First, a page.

University of Pittsburgh Alum Bert O’Malley, M.D., Awarded Ernst Schering Prize
PITTSBURGH, Feb. 23, 2011 – University of Pittsburgh alumnus and Pittsburgh native Bert O’Malley, M.D., has been awarded the 2011 Ernst Schering Prize for international excellence in medicine and basic biological and chemical research.
The €50,000 prize, which will be awarded at an invitation-only ceremony in Berlin, Germany, on Sept. 20, honors Dr. O’Malley’s pioneering work on the actions of steroid hormones and nuclear receptors, as well as his training of more than 250 students and postdoctoral fellows who now serve as professors, deans and chief executive officers for research centers around the world.
Dr. O’Malley, currently the Tom Thompson Distinguished Service Professor and chair of molecular and cellular biology at Baylor College of Medicine in Houston, Texas, helped uncover the workings of estrogen and progesterone and the regulation of eukaryotic gene expression. He described the molecular events that allow hormones to influence genes to make proteins, and discovered “coactivator” and “corepressor” gene regulators that profoundly influence tissue development and physiology.
“This is a significant and much deserved honor,” said Arthur S. Levine, M.D., Pitt’s senior vice chancellor for the health sciences and dean, School of Medicine. “Dr. O’Malley has made outstanding contributions to our understanding of how hormones work and how their expression is regulated, which is critical to many areas of medicine, including endocrinology and cancer.”
Often called the father of molecular endocrinology, Dr. O’Malley grew up in Wilkinsburg, Pa., and graduated from the University of Pittsburgh School of Medicine in 1963. Before joining Baylor in 1973, he held positions at the National Institute of Child Health and Development, part of the National Institutes of Health, and at Vanderbilt University. He completed his clinical residency at Duke University Medical Center.
He is the recipient of numerous honorary degrees and many awards, including the 2007 National Medal of Science. O’Malley has been elected to membership in the National Academy of Sciences and the Institute of Medicine. He is a Fellow of the American Academy of Arts and Sciences, the American Association for the Advancement of Science and the American Academy of Microbiology. He has published more than 650 papers and holds 22 patents in the fields of gene regulation, molecular endocrinology and steroid receptor action.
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The Ernst Schering Foundation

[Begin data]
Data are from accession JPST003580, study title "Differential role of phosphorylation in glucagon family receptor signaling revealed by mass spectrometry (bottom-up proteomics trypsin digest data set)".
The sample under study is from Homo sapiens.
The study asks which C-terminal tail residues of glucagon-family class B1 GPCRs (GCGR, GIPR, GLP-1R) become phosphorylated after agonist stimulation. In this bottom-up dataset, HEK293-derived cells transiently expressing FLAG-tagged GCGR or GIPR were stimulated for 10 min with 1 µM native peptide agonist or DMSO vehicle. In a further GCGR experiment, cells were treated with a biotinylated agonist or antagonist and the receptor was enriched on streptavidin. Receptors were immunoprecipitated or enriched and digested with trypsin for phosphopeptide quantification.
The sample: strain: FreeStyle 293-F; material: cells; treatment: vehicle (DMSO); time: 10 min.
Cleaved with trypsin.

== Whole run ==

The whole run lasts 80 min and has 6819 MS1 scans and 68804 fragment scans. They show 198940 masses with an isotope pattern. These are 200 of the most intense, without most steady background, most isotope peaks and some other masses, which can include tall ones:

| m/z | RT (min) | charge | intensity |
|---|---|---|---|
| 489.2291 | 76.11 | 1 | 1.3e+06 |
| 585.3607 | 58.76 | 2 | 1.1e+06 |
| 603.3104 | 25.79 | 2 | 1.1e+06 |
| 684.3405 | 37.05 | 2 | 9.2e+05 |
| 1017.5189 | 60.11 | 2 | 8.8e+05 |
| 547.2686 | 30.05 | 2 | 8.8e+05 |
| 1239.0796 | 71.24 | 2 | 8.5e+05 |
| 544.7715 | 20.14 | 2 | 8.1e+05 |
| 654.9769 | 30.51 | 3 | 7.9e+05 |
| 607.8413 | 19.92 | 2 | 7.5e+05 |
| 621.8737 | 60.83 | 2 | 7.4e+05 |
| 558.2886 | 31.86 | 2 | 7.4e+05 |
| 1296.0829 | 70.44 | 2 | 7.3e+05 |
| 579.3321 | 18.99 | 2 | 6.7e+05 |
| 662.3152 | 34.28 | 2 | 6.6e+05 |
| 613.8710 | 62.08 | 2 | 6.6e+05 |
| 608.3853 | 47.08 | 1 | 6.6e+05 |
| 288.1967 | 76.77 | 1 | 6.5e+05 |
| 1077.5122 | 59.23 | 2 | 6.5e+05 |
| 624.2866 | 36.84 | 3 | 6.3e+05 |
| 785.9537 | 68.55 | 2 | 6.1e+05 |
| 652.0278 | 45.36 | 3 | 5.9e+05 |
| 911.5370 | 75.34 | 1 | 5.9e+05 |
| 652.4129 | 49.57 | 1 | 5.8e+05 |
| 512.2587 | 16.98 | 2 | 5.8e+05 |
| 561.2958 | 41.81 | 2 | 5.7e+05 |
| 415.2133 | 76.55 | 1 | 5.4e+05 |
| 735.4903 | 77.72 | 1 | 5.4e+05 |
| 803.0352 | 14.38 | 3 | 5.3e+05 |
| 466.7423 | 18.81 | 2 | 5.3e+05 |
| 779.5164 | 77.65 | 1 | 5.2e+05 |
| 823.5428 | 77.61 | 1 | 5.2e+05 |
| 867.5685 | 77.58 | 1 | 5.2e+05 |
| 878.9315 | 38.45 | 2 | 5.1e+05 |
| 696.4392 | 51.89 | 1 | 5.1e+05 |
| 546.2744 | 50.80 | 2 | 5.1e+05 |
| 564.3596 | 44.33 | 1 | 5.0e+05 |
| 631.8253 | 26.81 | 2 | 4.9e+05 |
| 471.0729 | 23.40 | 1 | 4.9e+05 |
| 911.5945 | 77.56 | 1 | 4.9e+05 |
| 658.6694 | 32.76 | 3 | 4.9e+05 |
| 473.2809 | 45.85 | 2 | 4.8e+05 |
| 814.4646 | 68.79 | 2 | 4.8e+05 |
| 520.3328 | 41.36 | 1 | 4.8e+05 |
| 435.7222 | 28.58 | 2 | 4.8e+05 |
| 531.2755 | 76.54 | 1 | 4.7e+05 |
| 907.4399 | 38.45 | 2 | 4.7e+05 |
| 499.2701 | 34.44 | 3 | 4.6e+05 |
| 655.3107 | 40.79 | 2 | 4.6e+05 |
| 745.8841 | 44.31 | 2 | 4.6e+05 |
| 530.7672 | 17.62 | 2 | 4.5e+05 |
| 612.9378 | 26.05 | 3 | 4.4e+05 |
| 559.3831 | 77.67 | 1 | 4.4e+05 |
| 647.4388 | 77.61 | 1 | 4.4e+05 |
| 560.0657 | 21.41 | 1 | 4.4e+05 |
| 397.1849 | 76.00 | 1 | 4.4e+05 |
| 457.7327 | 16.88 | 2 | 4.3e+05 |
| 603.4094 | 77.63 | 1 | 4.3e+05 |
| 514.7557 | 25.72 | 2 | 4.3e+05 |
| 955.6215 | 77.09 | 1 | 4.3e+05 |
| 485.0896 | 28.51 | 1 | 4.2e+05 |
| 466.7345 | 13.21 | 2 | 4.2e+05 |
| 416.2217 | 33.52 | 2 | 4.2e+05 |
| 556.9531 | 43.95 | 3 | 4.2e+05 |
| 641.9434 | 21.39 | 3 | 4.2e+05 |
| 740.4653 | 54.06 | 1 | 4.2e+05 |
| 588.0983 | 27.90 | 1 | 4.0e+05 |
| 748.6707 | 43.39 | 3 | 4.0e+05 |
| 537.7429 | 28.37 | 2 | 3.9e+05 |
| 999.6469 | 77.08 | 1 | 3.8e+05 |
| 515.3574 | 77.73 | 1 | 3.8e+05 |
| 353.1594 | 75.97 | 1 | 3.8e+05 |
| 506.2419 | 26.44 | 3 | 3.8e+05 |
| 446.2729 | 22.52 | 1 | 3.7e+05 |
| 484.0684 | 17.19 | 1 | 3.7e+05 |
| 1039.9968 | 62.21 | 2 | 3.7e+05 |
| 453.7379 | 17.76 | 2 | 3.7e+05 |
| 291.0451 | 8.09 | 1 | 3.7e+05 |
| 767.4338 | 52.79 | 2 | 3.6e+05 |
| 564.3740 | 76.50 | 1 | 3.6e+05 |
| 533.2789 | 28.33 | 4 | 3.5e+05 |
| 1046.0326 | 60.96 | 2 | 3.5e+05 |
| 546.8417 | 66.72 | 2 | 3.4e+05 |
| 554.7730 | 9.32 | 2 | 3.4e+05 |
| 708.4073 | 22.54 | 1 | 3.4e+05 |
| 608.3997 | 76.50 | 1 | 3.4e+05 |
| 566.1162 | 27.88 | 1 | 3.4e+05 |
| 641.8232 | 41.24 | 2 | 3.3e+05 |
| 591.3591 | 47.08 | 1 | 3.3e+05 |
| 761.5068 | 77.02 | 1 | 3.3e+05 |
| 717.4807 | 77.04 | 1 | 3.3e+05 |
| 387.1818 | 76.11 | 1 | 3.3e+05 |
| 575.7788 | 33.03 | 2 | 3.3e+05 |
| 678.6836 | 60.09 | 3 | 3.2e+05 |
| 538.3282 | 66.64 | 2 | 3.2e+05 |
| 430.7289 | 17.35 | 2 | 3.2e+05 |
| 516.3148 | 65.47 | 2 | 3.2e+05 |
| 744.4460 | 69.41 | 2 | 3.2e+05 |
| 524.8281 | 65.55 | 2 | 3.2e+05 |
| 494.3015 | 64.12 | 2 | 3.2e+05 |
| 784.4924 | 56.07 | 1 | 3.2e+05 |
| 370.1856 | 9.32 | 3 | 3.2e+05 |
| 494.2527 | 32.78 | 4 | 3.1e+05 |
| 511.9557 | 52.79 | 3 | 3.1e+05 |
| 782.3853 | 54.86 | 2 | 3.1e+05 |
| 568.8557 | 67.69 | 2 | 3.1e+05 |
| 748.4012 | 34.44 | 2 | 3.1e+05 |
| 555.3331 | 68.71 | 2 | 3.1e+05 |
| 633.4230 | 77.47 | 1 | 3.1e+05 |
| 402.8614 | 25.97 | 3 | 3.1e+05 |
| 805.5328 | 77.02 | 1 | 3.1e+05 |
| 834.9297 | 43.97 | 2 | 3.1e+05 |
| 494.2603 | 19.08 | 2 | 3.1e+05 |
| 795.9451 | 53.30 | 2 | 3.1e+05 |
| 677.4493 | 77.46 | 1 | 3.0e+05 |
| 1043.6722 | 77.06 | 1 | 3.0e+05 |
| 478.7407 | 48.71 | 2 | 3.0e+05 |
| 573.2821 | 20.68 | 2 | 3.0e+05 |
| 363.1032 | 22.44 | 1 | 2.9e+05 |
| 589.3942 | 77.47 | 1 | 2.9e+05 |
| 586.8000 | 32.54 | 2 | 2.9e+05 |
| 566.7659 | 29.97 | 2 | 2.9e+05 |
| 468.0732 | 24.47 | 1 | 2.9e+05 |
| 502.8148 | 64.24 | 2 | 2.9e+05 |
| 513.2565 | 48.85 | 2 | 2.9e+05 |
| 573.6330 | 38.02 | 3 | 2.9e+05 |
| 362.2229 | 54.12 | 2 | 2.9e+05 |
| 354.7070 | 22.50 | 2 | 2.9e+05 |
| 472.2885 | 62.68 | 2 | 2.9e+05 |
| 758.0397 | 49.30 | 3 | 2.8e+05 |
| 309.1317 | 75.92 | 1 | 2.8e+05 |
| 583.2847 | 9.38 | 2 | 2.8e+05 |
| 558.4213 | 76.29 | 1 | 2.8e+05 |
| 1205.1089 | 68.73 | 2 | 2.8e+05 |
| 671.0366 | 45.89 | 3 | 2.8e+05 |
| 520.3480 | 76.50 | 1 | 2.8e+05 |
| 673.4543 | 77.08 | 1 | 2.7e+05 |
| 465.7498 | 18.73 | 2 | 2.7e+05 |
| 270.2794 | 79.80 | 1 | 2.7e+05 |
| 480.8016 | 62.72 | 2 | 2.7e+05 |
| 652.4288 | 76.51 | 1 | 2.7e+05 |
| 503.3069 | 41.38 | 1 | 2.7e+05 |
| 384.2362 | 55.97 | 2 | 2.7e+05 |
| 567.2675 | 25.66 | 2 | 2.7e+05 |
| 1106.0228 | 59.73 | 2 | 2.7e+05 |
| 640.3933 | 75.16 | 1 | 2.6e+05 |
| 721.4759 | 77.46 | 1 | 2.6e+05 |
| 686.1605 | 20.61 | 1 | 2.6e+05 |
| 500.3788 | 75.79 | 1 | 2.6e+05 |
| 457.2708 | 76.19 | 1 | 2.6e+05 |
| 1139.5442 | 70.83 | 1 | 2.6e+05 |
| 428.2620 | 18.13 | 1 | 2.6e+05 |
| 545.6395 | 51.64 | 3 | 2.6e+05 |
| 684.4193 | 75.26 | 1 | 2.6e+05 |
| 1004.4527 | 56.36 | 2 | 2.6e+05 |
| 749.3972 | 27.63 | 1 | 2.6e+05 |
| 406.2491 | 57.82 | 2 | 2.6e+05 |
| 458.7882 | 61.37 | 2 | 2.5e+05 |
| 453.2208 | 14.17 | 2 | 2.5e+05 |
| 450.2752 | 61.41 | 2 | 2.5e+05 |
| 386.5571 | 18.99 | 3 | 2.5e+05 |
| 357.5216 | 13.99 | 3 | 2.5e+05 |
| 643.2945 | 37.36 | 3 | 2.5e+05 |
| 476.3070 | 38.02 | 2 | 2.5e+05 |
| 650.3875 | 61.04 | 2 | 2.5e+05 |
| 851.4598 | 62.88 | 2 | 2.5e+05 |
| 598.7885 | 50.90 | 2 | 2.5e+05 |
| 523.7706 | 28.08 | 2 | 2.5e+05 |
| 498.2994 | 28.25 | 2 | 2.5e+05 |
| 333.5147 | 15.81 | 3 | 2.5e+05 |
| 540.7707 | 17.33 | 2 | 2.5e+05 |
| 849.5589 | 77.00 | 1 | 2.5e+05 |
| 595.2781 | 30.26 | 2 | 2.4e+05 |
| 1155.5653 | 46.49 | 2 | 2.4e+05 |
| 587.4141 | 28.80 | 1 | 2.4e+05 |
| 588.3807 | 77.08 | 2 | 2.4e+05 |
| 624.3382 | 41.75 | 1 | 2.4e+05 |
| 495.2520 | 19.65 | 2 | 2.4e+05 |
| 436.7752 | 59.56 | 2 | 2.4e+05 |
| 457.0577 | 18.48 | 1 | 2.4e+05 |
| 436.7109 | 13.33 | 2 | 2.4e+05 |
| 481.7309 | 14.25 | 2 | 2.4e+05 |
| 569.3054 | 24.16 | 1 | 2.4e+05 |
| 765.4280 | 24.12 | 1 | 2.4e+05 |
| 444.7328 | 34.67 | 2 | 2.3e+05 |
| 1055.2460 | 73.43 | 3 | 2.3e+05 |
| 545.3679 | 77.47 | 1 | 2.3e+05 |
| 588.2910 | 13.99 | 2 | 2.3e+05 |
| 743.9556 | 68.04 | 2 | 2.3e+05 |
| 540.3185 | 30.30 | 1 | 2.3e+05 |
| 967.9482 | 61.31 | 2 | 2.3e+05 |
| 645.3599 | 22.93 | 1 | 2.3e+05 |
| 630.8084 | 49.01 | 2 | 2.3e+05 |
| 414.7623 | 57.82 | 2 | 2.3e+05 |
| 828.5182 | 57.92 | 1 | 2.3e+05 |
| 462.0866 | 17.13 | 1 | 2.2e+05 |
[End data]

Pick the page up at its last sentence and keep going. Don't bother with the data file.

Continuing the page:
Established in 2002 by Schering AG, Berlin, the independent non-profit Ernst Schering Foundation aims to promote science and art with a special focus on the natural sciences and contemporary art. In addition, the Foundation promotes the scientific and cultural education of children and youth and the dialogue between science and society. Particular emphasis lies on projects in frontier areas, especially at the interface of art and science. The Foundation has an endowment of €35 million.
The Ernst Schering Prize is one of the most prestigious German science prizes with a prize money of €50,000. It was established by the Ernst Schering Research Foundation in 1991 and is given annually. Since 2003, the prize has been awarded by the Ernst Schering Foundation. It is bestowed on an international level for particularly outstanding basic research in the fields of medicine, biology or chemistry.
About the University of Pittsburgh School of Medicine
As one of the nation’s leading academic centers for biomedical research, the University of Pittsburgh School of Medicine integrates advanced technology with basic science across a broad range of disciplines in a continuous quest to harness the power of new knowledge and improve the human condition. Driven mainly by the School of Medicine and its affiliates, Pitt has ranked among the top 10 recipients of funding from the National Institutes of Health since 1997 and now ranks fifth in the nation, according to NIH data for 2008 (the most recent year for which the data are final).
Likewise, the School of Medicine is equally committed to advancing the quality and strength of its medical and graduate education programs, for which it is recognized as an innovative leader, and to training highly skilled, compassionate clinicians and creative scientists well-equipped to engage in world-class research. The School of Medicine is the academic partner of UPMC, which has collaborated with the University to raise the standard of medical excellence in Pittsburgh and to position health care as a driving force behind the region’s economy. For more information about the School of Medicine, see www.medschool.pitt.edu